PRINT READY DRAWINGS: COMPOSITE, LAYERS, AND PASTE-UPS, 1950-1989
11 November 2023 – 4 February 2024, MAK Center for Art and Architecture, Los Angeles
Curated by Sarah Hearne, with curatorial assistance and research by Arianna Borromeo and Lauren Arika Verdine.
Between 1950 and 1989, an intense print culture emerged when architects began to engage with graphic media, producing drawings and collages intended for reproduction and publishing. Print Ready Drawings investigates the process behind these printed images. Emblematic of this period, composite and mechanical documents were produced from graphic supplies such as photographic papers, Letraset transfer sheets, Rapidograph pen sets, and other graphic templates. The exhibition features prints and reproductions, exploring a history of architectural authorship not via singular authors but through an examination and display of the material supplies and techniques of drawing production.
From ‘instant pictures’ to ‘rapidraw’ systems, the architect’s desk after mid-century was increasingly crowded with items that reflected an imaginary of speed and efficiency. With a flourishing of supplies and materials that transformed the work of many in the graphic fields, this was a period in which architects engaged widely with technologies of reproduction. Whether in service of the distribution of working drawings, or the making of carefully stamped lithographic multiples, architects worked to make their architecture ‘print-ready.’ For a drawing to be ‘print-ready,’ it was constructed, patched, annotated, and pored over by many contributors as part of its making. Such reprographic techniques have long been foundational to architectural production, but, by this period, these strategies were newly expanded to enable a more fundamental authorial reshaping, made visible here by tracing the repressions and contours of printing.
Architectural drawings have been one of the primary ways that models of authorship are located—and, in equal measure, erased. Historically, discourses around these documents have predominantly privileged the cognitive over material labour forms and have valorized original marks and signatures. These distinctions were echoed and reinforced by drawing supplies which developed to accommodate the vital communication of post-production: for instance, the pen colours that wouldn’t show up in duplicates, the yellow-trace page that attested to originality, or the Liquid Paper that masked signs of errors or alterations. These marks were most often made by technicians or interns, who were uncredited in the publication of the work. Perhaps the marks were made in printers’ laboratories rather than in the office, thus mapping the decentralization of production. These observations lead to other questions related to the historiographical coverage of the hand and labour, or authorship.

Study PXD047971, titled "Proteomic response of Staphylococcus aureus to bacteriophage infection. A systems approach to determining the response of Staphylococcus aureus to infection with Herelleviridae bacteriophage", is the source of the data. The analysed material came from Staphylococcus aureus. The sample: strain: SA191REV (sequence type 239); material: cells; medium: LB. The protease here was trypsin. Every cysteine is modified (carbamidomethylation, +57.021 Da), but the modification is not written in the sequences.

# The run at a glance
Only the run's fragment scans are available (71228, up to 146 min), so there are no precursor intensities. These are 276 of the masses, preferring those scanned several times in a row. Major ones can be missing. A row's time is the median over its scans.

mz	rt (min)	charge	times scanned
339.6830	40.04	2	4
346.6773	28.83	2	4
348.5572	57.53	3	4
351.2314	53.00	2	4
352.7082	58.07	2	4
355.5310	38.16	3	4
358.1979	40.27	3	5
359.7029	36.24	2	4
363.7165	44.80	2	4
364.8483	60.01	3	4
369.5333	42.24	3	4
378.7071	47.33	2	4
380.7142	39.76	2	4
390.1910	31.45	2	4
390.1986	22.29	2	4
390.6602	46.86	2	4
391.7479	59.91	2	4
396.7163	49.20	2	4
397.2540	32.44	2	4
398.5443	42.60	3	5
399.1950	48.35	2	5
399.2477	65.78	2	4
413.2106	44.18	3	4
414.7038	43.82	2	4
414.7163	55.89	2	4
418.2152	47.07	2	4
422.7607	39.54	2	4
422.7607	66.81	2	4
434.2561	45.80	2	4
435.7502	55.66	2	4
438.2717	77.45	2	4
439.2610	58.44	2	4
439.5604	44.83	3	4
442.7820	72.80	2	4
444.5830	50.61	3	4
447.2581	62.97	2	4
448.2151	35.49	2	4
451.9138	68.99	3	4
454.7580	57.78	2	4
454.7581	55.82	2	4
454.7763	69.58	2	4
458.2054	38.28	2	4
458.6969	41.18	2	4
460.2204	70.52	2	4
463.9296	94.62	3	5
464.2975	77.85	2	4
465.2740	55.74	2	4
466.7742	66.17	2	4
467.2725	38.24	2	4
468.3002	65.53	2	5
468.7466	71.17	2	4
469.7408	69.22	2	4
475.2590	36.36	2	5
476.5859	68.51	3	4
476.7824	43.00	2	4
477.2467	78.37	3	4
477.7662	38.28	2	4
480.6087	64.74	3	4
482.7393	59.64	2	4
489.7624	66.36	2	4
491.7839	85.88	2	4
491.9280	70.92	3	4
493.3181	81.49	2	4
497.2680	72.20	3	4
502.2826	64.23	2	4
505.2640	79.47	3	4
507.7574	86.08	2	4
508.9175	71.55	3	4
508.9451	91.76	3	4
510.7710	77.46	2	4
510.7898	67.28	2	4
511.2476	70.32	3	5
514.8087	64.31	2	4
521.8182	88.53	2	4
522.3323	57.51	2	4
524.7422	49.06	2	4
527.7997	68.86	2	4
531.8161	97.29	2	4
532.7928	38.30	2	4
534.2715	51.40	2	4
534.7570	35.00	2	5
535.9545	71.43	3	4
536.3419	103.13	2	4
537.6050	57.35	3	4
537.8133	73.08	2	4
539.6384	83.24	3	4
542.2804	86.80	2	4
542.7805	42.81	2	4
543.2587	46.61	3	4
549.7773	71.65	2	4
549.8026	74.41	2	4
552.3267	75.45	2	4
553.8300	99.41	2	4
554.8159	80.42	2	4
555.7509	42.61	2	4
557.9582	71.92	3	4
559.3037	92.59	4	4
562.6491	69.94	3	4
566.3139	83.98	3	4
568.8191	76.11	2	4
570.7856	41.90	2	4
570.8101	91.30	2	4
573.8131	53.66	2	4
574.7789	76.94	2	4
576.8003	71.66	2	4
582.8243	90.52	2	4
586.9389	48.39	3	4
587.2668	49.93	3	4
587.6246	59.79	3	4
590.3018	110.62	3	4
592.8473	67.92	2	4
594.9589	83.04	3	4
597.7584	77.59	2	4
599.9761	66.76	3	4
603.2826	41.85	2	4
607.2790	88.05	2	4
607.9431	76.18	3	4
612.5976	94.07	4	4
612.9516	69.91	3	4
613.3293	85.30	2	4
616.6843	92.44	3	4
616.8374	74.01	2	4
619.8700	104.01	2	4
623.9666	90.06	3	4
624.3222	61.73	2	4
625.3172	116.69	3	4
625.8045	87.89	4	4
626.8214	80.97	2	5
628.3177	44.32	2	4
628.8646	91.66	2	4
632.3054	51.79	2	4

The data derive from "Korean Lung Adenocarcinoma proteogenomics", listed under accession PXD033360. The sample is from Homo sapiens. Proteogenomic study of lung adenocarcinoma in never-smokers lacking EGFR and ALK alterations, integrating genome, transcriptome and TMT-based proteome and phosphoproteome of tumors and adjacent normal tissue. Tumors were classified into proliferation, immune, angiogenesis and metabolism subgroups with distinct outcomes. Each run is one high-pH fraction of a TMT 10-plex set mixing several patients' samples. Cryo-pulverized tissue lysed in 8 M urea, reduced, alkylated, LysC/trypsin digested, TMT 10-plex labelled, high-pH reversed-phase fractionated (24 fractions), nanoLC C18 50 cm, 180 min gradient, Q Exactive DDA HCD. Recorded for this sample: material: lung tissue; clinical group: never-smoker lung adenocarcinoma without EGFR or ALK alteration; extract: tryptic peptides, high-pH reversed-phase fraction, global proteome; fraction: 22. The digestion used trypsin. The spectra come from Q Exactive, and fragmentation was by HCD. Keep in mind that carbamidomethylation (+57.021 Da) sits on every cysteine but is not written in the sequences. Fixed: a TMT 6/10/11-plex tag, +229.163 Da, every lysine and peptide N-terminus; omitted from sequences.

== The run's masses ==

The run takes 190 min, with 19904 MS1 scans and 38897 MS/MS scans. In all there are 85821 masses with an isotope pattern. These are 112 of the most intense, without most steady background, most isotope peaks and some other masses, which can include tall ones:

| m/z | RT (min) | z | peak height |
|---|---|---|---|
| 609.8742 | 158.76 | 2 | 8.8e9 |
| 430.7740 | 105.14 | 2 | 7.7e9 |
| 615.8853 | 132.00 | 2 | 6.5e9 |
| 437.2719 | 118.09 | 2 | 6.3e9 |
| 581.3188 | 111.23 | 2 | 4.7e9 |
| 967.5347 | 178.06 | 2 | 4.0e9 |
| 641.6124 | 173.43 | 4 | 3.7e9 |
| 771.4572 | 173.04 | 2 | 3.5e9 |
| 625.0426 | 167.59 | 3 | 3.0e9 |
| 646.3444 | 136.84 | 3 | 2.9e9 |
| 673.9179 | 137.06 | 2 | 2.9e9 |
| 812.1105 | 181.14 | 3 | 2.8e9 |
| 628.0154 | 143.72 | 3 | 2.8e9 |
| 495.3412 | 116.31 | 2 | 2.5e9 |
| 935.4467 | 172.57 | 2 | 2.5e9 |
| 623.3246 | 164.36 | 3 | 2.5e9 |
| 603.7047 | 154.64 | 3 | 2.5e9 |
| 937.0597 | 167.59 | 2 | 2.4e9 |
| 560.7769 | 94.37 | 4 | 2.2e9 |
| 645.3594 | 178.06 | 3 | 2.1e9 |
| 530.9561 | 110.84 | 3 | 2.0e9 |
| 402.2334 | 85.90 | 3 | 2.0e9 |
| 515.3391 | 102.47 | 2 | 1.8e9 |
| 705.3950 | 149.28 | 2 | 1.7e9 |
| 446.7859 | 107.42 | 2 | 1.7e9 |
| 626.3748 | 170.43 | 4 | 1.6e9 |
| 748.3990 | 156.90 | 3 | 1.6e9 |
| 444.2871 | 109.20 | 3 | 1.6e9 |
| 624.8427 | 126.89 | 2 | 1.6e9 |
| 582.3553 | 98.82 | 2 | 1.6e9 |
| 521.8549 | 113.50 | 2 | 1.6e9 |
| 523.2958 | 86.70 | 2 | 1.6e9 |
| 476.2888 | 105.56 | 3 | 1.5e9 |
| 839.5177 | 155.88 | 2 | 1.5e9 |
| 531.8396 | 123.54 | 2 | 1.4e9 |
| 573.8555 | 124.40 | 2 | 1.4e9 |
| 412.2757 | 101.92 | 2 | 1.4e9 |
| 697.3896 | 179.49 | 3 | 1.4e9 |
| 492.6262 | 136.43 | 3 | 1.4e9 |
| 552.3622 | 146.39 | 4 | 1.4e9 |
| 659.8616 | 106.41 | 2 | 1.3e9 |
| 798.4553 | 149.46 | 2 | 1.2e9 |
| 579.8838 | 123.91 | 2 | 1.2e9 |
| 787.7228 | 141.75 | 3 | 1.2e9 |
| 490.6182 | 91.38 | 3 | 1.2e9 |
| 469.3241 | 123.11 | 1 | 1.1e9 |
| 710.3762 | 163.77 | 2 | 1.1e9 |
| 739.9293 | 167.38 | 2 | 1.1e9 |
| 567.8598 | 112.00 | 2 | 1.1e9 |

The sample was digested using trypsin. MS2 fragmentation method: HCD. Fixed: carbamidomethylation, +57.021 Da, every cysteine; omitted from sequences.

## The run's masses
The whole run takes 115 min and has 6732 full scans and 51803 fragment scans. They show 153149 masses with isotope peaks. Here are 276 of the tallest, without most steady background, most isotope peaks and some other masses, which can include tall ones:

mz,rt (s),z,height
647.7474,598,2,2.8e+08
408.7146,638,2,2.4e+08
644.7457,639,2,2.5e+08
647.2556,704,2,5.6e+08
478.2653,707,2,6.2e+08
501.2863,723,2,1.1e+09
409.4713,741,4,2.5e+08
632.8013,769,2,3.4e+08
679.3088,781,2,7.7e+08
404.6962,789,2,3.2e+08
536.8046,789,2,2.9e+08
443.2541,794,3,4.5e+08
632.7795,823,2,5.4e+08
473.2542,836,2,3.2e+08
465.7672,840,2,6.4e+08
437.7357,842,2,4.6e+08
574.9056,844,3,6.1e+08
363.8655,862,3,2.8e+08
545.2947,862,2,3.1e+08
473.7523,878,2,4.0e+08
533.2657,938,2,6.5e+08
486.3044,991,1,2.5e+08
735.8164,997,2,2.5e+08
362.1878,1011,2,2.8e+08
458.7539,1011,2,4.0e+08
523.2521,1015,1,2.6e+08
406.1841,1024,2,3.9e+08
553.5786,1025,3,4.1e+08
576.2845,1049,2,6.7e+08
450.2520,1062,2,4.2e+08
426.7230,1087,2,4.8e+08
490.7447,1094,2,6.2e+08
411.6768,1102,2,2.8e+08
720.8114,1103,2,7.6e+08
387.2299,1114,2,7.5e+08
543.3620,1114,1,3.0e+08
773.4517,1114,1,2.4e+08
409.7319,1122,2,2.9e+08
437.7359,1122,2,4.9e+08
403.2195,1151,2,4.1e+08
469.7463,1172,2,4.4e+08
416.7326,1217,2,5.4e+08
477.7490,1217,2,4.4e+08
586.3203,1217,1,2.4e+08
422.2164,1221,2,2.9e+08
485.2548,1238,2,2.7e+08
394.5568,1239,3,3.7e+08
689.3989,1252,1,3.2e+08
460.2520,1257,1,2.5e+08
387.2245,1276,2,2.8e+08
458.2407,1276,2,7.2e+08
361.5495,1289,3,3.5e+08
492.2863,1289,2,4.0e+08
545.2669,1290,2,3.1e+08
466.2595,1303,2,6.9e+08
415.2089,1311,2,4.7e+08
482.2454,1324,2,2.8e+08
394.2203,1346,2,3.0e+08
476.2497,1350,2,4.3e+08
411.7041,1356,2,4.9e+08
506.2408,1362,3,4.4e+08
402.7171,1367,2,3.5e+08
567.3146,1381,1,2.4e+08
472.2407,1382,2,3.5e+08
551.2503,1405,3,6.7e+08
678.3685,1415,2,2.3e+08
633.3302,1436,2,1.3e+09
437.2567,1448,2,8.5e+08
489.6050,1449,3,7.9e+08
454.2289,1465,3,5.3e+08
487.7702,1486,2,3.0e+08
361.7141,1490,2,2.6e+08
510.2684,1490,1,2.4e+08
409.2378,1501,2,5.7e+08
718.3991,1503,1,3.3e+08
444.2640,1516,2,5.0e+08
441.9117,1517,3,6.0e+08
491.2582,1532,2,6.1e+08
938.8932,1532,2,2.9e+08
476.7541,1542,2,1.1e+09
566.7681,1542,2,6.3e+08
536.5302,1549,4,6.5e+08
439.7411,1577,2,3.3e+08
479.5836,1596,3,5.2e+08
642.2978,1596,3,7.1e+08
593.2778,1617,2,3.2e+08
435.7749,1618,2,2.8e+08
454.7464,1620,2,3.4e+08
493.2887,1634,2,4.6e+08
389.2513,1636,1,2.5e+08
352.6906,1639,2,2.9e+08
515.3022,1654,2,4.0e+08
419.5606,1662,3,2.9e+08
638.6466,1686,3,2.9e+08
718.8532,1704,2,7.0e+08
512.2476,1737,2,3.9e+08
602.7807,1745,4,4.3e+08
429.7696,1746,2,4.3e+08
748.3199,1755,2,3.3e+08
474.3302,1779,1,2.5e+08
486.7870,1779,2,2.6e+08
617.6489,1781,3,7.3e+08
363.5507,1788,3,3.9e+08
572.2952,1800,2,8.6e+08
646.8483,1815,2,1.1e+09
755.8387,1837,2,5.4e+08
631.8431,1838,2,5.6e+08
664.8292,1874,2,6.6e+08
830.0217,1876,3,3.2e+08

Through a small selection of 12 drawing case studies, Print Ready Drawings highlights methods of close examination of miniature paper landscapes. These are drawings made not for the realm of private contemplation and expression. Instead, they maintain other types of constraints and control through annotation marks indicating instructions, enlargement percentages, crop lines, manufacturer tags, and watermarks. Across their surfaces, we find communication between architects, consultants, technicians, and material manufacturers, as well as any number of underacknowledged contributors whose traces can be found in architectural artefacts. Collectively, these drawings tell a social and production history of architectural work—pre-empting the arrival of computation. Rather than a decline of innovation in architectural expression on paper, the proliferation of image-making supplies and drawing systems linked the work of architects with that of graphic designers, filmmakers, commercial artists, and cartographers.
Drawings in this exhibition are viewed as microcosms of the material world that made many approaches and styles of visual representation possible at this moment. Works are associated by technical groupings: Architectural Covers shows the influence of magazine layouts on the presentation of architectural concepts; Worlds on Paper foregrounds the material and analogue limits of representing vast scales of scientific information; Houses for Printing explores the nature of printing spaces in architectural offices and the ways photo-based reprographic technologies transform design production; and Artful Trades considers the transformations in materials and working conditions in the printing industry broadly following the introduction of computers, with the parallel turn by architects toward lithographic printing as a more direct and artful engagement with multiple drawings. Running across these thematic groupings is a stream of production ephemera—technical manuals and samples—alongside artists’ films from a period in which process was the subject of video documentation, such as Richard Serra’s Color-Aid film, a material manufactured initially as a commercial backdrop for advertising photography and popularized as a colour theory tool by Josef Albers.
Several drawings featured in the exhibition, considered too fragile to be exhibited, are replicated through a process of material and technical research in conservation labs, manufacturing workshops, eBay, and oral histories. This research is documented in films made by Julie Riley and Jenny Leavitt that interpret and translate historical materials and modes of making.